Special means of transportation
As usual in a mountain region, there are special means of transportation like cable cars and funicular etc. in the Erzgebirge. They are not included in the transportation networks (VMS, VVO) but many of them are covered by Erzgebirgscard (not horse-drawn carriage rides). Some examples:
The funicular from Erdmannsdorf up to Augustusburg is a convenient mode of transportation if you travel by public transportation and want to get to castle Augustusburg. The valley station is right next to Erzgebirgsbahn train stop Erdmannsdorf, from the top station it is still a 10 minutes walk uphill to the castle. We didn't pay attention to operation hours - big mistake: On Mondays it starts at 1 pm. Ugh.
There are two options to get from Oberwiesenthal to the top of Mt. Fichtelberg: cable car, actually the oldest in Germany, and chair lift. I took both and must say I enjoy the chair lift more - co-operating weather and no fear of heights are essential.
After 1990 Deutsche Bahn closed several railway routes in the Erzgebirge, but on one of them trains do still run occasionally: Between Annaberg-Buchholz and Schwarzenberg. It is called "Erzgebirgische Aussichtsbahn", and as the name promises the views are very beautiful. Quite famous is also the viaduct in Markersbach, the iron construction looks like it's made of matches.
In the past centuries several postal roads ran from Saxony right through the Erzgebirge mountains to Bohemia. On a couple of them you can do carriage rides in historic postal horse-drawn carriages. Check in Tharandt and Oberwiesenthal e.g.
- Hiking and Walking
- Romantic Travel and Honeymoons
There are still four narrow-gauge steam trains in operation in the Erzgebirge region: Weisseritztalbahn from Freital via Dippoldiswalde to Kurort Kipsdorf in the Eastern Erzgebirge, Fichtelbergbahn from Cranzahl to Oberwiesenthal and Pressnitztalbahn from Steinbach to Jöhstadt, both in the Upper Erzgebirge, and another one in the Western Erzgebirge from Schönheide to Stützengrün.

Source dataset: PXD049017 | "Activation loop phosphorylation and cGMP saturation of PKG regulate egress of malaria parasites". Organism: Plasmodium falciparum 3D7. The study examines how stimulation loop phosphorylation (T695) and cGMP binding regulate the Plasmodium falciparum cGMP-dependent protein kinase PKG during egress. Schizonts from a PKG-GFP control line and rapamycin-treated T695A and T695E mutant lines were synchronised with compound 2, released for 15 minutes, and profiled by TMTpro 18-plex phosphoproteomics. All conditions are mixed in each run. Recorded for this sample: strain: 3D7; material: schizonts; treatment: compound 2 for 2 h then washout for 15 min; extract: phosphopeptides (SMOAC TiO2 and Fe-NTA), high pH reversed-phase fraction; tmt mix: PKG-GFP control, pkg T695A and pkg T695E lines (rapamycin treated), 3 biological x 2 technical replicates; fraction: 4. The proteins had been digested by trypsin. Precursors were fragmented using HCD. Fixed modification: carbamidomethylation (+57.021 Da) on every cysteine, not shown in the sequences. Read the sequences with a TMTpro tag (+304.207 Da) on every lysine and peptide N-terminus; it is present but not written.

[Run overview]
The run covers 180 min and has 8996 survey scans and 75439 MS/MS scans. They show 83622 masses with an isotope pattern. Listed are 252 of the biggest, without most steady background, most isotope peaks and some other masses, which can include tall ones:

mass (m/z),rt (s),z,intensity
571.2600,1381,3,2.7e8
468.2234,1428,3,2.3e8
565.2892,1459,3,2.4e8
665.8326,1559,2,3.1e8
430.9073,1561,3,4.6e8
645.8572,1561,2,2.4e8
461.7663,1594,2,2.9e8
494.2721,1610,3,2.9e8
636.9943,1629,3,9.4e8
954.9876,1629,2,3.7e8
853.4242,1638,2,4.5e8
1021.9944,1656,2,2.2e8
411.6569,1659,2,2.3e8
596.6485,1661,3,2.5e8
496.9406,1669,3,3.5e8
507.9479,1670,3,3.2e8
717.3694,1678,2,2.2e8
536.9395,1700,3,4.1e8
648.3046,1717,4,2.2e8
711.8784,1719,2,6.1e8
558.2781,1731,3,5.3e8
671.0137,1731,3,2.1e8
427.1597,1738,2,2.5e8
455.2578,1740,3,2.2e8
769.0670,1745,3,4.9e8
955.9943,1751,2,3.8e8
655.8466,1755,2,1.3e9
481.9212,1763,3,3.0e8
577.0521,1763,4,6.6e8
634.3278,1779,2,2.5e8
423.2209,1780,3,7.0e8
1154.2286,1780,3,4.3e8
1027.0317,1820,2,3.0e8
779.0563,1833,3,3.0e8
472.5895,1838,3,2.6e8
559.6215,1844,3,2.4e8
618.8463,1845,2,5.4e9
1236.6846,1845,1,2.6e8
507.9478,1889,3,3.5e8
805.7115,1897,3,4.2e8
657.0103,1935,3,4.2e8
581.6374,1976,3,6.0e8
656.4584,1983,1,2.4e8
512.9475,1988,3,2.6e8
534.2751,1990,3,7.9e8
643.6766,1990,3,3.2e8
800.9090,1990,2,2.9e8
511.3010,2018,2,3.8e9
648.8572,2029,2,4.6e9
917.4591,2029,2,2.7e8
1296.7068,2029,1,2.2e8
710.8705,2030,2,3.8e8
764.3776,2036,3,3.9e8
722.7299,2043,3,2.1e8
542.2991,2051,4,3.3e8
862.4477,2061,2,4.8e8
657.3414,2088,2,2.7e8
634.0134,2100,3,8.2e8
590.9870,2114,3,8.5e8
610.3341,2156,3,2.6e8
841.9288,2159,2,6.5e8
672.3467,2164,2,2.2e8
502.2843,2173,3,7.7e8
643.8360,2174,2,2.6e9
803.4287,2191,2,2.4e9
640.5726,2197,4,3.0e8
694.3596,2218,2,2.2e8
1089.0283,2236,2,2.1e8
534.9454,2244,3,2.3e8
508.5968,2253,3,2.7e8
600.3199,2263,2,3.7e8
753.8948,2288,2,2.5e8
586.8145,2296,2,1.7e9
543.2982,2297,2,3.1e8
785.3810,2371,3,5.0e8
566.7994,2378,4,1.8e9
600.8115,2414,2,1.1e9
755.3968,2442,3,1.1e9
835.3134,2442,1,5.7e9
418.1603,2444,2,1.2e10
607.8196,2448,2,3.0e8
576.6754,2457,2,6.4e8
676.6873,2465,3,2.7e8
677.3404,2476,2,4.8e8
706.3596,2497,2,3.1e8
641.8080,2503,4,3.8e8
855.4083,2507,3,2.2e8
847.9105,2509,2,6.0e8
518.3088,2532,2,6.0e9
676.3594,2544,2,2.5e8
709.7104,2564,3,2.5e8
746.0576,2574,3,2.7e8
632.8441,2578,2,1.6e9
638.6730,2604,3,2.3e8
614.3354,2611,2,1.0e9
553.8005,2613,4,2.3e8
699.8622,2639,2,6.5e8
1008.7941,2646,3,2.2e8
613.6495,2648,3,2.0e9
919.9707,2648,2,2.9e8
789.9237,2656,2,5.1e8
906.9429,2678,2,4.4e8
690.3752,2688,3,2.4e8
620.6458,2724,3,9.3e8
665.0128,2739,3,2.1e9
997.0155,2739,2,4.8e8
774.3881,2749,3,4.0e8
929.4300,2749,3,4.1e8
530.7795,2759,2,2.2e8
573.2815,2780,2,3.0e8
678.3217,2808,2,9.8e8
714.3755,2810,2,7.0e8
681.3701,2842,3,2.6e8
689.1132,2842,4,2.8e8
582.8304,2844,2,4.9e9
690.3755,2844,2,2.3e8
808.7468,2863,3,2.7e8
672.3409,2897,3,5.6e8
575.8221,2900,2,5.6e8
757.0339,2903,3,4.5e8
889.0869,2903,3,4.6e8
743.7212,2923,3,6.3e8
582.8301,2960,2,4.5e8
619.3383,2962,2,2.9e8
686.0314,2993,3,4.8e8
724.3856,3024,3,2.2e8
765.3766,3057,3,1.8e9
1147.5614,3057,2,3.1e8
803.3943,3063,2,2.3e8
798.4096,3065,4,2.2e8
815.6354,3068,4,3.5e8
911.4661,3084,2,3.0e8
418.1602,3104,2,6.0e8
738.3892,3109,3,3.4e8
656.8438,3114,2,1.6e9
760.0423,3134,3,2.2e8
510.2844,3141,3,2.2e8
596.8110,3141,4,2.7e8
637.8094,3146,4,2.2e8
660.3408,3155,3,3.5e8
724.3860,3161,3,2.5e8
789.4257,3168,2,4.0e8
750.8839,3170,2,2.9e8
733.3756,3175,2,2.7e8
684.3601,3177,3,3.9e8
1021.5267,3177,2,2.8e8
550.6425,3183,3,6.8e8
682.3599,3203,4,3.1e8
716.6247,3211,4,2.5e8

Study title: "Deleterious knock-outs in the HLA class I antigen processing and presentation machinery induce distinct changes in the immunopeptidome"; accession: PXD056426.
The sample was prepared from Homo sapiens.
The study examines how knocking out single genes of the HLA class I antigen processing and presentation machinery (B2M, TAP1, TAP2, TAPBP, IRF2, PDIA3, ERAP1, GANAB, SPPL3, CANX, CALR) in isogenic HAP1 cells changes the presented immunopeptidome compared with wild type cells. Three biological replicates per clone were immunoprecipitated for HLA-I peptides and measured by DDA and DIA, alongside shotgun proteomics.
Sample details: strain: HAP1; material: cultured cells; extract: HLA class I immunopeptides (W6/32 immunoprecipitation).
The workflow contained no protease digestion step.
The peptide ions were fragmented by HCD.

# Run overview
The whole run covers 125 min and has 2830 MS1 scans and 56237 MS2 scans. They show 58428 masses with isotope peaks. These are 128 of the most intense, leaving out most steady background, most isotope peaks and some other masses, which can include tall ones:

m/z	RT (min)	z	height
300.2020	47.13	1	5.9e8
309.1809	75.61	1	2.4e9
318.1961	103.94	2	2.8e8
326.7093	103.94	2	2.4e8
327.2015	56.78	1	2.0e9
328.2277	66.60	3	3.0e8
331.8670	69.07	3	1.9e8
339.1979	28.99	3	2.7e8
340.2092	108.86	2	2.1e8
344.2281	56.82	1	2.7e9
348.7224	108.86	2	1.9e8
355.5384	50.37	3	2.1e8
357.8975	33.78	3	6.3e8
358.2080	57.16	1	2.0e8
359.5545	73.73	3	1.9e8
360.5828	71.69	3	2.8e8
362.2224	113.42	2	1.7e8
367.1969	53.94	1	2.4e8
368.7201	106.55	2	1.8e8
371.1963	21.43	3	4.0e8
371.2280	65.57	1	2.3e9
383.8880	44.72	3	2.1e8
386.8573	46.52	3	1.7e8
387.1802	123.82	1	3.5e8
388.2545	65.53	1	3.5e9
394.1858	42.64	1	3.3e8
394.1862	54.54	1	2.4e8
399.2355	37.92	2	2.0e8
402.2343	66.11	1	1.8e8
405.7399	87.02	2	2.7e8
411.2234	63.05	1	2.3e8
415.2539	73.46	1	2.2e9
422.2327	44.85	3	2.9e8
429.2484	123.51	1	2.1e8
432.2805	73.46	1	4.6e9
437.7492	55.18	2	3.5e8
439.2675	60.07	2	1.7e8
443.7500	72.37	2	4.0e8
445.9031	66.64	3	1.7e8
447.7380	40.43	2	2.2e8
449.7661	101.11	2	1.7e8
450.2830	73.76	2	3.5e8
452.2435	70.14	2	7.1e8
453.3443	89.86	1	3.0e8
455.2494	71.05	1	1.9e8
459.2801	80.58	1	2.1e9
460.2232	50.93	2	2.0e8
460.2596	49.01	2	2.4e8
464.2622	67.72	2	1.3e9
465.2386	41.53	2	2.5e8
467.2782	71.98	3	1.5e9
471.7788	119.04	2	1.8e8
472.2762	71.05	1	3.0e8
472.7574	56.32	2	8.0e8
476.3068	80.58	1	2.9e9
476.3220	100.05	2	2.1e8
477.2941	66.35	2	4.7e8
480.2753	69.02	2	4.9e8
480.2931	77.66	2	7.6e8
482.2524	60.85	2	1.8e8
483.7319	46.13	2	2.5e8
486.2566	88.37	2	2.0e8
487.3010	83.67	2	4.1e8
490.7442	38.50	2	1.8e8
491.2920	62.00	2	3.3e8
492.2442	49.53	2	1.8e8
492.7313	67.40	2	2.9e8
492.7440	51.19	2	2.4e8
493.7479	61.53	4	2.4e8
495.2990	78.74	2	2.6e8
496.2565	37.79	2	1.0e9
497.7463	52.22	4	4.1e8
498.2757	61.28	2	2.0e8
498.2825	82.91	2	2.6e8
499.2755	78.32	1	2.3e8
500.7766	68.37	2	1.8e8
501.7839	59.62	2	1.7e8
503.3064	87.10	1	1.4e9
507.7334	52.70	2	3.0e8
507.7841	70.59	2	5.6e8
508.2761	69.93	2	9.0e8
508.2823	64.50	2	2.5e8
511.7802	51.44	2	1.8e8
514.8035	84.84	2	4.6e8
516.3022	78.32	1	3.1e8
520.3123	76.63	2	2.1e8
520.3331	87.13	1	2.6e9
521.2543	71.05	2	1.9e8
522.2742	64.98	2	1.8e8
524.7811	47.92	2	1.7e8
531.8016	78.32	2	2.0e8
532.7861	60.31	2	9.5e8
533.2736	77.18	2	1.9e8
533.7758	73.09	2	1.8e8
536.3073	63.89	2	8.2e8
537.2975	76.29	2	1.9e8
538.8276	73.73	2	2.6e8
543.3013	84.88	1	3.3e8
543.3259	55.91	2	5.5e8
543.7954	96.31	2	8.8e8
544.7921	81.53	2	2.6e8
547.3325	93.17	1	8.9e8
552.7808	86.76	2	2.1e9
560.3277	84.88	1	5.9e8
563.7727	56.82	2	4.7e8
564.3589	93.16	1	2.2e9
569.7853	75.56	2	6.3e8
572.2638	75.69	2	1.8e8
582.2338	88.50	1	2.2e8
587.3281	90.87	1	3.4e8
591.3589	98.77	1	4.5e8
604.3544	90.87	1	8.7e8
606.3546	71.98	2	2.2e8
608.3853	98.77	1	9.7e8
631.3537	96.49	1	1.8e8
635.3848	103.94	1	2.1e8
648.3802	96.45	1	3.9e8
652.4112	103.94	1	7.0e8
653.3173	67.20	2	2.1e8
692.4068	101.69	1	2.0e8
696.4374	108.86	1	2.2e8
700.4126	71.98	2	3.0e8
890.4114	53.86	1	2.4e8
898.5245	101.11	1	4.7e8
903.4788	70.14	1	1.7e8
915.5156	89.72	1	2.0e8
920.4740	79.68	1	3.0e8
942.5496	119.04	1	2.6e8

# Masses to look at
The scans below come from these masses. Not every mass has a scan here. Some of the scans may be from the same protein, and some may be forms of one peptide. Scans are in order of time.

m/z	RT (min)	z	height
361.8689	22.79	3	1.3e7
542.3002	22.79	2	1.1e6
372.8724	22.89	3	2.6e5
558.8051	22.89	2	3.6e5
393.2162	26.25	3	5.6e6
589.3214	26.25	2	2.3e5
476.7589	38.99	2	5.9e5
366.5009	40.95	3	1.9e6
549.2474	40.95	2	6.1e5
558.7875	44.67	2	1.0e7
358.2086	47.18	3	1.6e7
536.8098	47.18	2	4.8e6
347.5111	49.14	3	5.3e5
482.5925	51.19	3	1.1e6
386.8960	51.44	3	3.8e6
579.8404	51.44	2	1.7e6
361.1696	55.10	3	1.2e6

Weisseritztalbahn and Fichtelbergbahn are running daily, about every two hours, and they are included in the public transportation networks VVO resp. VMS (surcharge if traveling with single trip/day tickets, not with weekly/monthly tickets). Pressnitztalbahn and the train Schönheide to Stützengrün are operated by historic societies and they run only on weekends and special occasions. All of the steam trains are covered by Erzgebirgscard, though.
If possible, do try to ride one of those steam trains. It's big fun, especially for younger (and much older ;-)) kids! All the routes are very scenic. While Fichtelbergbahn runs through the highest parts of the Erzgebirge with wide open valleys and panoramic views, Pressnitztalbahn and Weisseritztalbahn run along narrower valleys, the latter even with tunnel, lots of bridges, you see more rocky patches - very romantic.
For more information on Fichtelbergbahn see my page on Kurort Oberwiesenthal, please. You find detailed information on Weisseritztalbahn on my pages about Freital and Dippoldiswalde.
- Historical Travel
- Family Travel
Getting to the Erzgebirge mountains by car is a good option if you want to visit smaller towns and places that are located some distance from the towns. The motorway A4 runs parallel to the foot of the Erzgebirge mountains in the north always near the cities Zwickau, Chemnitz, Freiberg, Dresden. The motorway A17 Dresden-Prague even goes over the eastern Erzgebirge mountains.
From the motorway exits main roads run higher up in southern direction into the mountains: B93 from Zwickau to the Western Erzgebirge, B95 from Chemnitz to the Upper Erzgebirge, B174 from Chemnitz to the central Erzgebirge, B170 from Dresden to the Eastern Erzgebirge. Fewer roads run in west-east direction, parallel to the main crest of the Erzgebirge mountains: B101 from Freiberg via Annaberg to Schwarzenberg, B171 from the Eastern Erzgebirge via Olbernhau and Marienberg to the Upper Erzgebirge (Annaberg). There is a dense network of smaller roads to each and every small town and village also, of course.
Be prepared that the roads are windy, sometimes narrow, and if not so then they are major thoroughfares like B174 which was recently reconstructed with huge bridges, partially with divided lanes, leading over the mountains from Germany to Czech Republic - and these attract much truck traffic.
In winter the road conditions can be tricky. Actually, they mostly are: The Erzgebirge is quite snow reliable which is good for skiing, but bad for driving. Expect snow covered roads, sometimes ice, although they do plough and salt as best as they can. And it is often foggy, the mountains may even be in clouds.
You better avoid driving to the Erzgebirge on weekends and during school holidays, especially in winter; it tends to be crowded then.